B-Team Floor Talk, Wednesday, May 13
Well, we aren't exactly lighting the world on fire this morning as we turn around after yesterday's USDA data. July corn's 3 cents lower at $3.58 per bushel, while the new-crop December contract is 2 cents lower at $3.74. July wheat is 7 cents lower at $4.73 1/2, while the December contract is 7 1/2 lower at $4.97. Soybeans remain in the black; the July contract is 2 cents higher at $9.57 1/2 per bushel, while the November contract is 1/2 cent higher at $9.31 1/4.
Sounds like Mother Nature couldn't be in a brighter spotlight in the trade, it sounds like. The prevailing mindset seems to be one that "the world's awash in grain and we're going to have to have really, really bad weather to trim yield potential this year and ultimately bring prices back up. I asked one trader if he thought the overnight trade's relative strength had any legs, and he said "By now we can see that the legs have been chopped. And chop is what we should probably get used to. We have to change the conversation to something to limit supply for all grains."
And hey, MT, on to your weather point here: I talked to Don Keeney, our meteorologist friend at MDA Weather Services, and he said that timeframe you mention will feature a lot of warmer-than-normal temps and little, if any, moisture, but he said "we’re still expecting generally cooler and wetter conditions for most of the summer months."
Well, everybody still alive after yesterday's crazy WASDE-fueled price movement? Whew. Heck of a day for the B-Team trying to keep up with everything! Ha!
Soybeans and wheat are trying to stay in the black this morning while corn's slipped into the red. Sounds like there's been some major volatility in the macro markets, with some speculation that could work its way into the grains. Check out Scott Shellady's post this morning for more on that.
In overnight trading, the July new-crop corn contract is 1 3/4 cents lower at $3.59 1/4 per bushel, while the new-crop December contact is 1 cent lower at $3.75. The July soybean contract is 3 3/4 cents higher at $9.59 1/4, whiel the November new-crop contract is 3 1/4 cents higher at $9.34. The July wheat contract is 1 cent higher at $4.81 1/2 per bushel, while the December contract is 3/4 cent higher at $5.05 1/4.
It's all about that weather right now moving forward for the trade now that yesterday's numbers are out. Here's a quote -- one that's a bit on the ominous side for the grain bulls -- from a trader yesterday afternoon after the dust had started settling from the report:
"When you think about the last 5 or 6 years, you could not help but look at the weather and think the extreme is the norm. Something extreme has happened every year to change how things are priced," says Virginia McGathey, President, McGathey Commodities. "Something completely outlandish is the only thing that could come in here and take prices higher, and even if we have something extreme happen in the U.S., there is so much grain in the world that it would cause a hiccup, but I don't know if it would create a trend around the world."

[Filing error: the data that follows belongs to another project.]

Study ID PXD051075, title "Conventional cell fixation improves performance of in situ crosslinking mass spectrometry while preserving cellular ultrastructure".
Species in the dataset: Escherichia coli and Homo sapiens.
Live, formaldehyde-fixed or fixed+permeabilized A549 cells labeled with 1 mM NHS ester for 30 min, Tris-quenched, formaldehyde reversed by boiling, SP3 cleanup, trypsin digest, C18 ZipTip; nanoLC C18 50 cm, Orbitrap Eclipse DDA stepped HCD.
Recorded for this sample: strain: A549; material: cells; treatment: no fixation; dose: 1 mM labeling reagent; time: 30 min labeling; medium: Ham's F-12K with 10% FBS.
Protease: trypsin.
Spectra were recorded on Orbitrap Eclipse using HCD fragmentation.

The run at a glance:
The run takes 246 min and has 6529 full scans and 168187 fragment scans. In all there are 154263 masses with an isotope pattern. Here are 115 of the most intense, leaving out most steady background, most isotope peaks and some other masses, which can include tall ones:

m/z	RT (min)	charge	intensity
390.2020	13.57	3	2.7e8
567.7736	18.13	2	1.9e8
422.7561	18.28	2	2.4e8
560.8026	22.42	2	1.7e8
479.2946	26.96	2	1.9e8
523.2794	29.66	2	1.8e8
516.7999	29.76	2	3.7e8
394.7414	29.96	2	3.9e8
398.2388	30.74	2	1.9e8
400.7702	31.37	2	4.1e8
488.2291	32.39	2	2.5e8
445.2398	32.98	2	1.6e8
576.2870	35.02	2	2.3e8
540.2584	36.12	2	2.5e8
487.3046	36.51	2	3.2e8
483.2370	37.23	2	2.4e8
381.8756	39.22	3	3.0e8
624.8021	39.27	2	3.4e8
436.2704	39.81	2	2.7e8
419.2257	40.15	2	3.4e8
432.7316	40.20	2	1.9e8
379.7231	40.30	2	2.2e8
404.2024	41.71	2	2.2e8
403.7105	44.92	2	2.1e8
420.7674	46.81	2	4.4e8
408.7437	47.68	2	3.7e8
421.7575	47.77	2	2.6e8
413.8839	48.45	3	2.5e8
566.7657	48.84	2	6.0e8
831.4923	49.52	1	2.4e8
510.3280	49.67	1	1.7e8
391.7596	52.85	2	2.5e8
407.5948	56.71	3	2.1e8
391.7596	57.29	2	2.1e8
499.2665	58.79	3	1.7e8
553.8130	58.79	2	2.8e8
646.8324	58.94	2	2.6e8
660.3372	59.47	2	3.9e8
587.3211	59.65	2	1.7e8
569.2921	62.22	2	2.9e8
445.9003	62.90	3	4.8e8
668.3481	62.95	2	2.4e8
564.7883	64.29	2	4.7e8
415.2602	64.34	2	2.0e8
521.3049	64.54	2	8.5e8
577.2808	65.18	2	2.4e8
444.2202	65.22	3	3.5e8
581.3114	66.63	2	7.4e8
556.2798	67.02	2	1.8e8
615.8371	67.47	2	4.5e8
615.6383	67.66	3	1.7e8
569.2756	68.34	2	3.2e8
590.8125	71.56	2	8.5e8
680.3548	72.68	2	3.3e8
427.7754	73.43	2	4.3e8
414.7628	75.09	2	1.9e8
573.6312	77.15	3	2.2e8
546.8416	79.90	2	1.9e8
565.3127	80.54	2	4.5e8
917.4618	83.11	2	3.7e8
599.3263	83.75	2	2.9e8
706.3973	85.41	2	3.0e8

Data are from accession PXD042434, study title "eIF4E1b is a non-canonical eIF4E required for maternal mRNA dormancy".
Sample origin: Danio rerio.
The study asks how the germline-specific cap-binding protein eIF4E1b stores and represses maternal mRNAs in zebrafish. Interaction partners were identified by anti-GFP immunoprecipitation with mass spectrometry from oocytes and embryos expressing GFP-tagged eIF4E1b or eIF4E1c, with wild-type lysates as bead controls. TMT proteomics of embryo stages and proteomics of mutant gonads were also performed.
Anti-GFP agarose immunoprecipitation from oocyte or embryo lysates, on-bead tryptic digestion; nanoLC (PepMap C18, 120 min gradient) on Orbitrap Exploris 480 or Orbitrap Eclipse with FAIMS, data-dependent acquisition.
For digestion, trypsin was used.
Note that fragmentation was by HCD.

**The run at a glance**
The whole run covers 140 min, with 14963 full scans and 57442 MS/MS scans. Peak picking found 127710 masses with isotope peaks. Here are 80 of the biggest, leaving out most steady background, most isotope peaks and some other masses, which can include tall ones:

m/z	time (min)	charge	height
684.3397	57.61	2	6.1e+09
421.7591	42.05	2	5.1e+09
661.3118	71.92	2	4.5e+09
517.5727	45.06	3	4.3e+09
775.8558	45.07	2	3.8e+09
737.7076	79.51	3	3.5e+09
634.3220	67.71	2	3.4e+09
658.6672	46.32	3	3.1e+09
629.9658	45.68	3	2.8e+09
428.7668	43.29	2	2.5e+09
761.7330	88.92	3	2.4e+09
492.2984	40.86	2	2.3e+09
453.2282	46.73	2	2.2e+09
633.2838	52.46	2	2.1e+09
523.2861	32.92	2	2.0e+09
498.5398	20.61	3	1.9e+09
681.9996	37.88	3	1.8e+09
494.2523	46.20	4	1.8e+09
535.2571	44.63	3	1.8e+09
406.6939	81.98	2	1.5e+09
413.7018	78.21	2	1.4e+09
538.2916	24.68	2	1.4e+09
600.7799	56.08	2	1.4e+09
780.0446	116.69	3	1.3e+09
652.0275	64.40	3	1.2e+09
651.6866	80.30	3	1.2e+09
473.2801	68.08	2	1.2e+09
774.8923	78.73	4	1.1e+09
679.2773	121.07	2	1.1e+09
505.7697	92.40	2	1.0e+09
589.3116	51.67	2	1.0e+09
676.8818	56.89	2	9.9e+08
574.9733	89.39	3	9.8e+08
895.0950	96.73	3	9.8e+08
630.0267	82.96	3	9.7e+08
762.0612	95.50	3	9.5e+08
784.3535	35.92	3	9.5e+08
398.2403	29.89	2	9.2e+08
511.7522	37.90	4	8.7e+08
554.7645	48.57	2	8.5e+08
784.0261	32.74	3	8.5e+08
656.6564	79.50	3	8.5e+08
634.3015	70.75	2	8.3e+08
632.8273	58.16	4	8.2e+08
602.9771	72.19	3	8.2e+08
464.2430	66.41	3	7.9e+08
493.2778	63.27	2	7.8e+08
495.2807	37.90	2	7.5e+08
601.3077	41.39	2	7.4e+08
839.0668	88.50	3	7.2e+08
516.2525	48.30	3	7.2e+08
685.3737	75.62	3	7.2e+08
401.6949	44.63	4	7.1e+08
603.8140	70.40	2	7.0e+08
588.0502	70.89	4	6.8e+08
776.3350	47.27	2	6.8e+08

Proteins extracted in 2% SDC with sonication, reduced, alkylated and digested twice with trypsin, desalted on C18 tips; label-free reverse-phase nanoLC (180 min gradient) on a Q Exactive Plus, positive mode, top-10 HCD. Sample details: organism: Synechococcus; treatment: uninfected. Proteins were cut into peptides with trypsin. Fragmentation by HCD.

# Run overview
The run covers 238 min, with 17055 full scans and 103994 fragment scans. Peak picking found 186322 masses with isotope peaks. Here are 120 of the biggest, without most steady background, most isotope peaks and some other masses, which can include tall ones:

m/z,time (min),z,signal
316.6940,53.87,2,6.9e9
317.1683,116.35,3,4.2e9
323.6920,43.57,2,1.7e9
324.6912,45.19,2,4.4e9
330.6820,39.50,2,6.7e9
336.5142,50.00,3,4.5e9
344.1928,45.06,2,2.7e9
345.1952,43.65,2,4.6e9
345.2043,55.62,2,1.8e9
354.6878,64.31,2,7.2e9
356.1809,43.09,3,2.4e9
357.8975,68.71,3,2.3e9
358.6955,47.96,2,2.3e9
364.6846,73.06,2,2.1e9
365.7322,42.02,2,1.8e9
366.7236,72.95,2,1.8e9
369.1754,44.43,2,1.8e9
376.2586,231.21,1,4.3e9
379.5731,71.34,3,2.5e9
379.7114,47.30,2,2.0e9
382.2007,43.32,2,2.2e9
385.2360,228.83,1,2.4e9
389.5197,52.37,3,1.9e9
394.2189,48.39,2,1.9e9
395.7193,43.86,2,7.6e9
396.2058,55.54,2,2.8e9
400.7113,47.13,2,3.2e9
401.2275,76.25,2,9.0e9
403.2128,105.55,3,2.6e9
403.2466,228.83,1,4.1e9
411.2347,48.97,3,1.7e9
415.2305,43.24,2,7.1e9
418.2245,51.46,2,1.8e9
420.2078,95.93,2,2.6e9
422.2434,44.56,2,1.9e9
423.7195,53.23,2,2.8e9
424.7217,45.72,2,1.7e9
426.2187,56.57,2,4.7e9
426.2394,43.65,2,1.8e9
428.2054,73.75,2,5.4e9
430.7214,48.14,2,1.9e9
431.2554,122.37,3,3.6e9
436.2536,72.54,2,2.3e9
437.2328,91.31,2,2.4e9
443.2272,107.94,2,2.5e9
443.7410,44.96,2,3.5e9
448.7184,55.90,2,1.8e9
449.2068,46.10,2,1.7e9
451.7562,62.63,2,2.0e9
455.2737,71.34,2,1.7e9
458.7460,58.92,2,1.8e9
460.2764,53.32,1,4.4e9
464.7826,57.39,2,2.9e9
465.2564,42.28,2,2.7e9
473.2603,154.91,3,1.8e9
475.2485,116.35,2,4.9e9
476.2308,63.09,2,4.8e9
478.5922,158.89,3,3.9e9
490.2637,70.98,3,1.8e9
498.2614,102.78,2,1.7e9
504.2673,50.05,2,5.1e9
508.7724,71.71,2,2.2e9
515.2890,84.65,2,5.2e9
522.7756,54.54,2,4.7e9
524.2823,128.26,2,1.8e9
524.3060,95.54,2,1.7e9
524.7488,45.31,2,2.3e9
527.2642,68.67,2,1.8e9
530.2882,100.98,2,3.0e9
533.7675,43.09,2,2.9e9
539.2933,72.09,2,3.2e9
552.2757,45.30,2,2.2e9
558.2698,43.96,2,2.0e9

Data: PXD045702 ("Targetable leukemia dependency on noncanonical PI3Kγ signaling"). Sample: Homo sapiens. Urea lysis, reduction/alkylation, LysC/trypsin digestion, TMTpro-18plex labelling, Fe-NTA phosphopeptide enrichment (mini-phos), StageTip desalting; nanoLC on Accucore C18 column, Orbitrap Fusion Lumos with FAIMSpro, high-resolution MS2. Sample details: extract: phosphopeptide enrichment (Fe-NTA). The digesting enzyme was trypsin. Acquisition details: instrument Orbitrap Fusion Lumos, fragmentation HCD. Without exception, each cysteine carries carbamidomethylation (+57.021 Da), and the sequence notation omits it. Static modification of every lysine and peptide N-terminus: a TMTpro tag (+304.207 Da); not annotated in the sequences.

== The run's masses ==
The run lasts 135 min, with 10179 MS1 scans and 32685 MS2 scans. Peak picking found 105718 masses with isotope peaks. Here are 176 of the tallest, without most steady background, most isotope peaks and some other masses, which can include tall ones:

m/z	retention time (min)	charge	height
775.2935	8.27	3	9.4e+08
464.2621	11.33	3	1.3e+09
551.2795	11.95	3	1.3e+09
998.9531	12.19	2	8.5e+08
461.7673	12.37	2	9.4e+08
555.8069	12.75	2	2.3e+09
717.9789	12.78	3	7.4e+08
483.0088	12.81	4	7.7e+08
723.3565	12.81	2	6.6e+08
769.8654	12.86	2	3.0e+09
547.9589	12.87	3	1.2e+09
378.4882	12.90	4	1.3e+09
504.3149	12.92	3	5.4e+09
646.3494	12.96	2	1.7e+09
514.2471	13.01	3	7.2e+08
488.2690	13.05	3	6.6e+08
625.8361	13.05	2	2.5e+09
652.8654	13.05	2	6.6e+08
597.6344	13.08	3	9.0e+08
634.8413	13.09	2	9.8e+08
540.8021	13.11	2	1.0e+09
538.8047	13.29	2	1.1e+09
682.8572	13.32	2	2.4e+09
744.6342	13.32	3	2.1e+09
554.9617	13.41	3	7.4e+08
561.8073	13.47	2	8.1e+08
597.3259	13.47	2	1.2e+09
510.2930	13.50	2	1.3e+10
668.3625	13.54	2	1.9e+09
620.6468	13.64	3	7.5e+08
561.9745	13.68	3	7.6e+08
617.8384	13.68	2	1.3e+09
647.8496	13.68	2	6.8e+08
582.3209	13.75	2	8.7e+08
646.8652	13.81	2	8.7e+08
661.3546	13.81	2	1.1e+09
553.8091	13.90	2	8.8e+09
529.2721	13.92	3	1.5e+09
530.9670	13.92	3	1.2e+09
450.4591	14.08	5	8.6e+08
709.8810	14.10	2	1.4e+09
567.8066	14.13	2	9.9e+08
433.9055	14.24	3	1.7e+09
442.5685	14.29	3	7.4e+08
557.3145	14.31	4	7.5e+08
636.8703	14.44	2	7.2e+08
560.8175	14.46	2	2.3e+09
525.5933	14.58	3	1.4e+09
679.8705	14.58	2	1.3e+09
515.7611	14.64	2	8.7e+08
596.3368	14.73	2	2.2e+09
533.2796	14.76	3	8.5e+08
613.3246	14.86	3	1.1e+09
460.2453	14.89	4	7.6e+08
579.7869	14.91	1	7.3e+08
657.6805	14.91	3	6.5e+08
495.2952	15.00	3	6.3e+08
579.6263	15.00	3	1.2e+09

Right now, that's not really in the cards. Sounds like the rain's going to kick up this weekend, but not everywhere. Here's what our friends at MDA Weather Services are seeing for rainfall over the next few days. Here's a little more on that outlook for the next few days.
It's fairly chilly here this morning, but it's going to warm up later today. My garden needs it! Now, if I can just keep my fiend mutt from digging everything up!
Hey, speaking of digging things up, the B-Team'll be in all day, so I'll see what I can dig up on today's trade. What else is shakin' out there today?
Re: B-Team Floor Talk, Wednesday, May 13
We shall see what the summer brings
Evapo rates of nearly 1/2 inch per day on corn that is sucking close to 1/2 inch per day changes the land scape
I would rather be dry from April 20th-June 20th then have rain the rest of the summer
Had anywhere from 3.5-6 total last week alone and more coming in tonight.
Yes our profile is full. Too full actually. But that doesn't matter because around here you are a week away from a drought
FWIW. One of the weather sites I follow made a comment yesterday that they may change their outlook for the eastern cornbelt this summer to hotter and drier
Keep in mind a normal summer usually means it gets hot with dry stretches. It also means a normal crop not trend line. Normal would be much closer to 150-155. Not 166.
Even using USDA inflates acres that's a 12.2-12.7B crop. About 1B-1.5B under current estimates. Ask your contacts what that does to the corn market?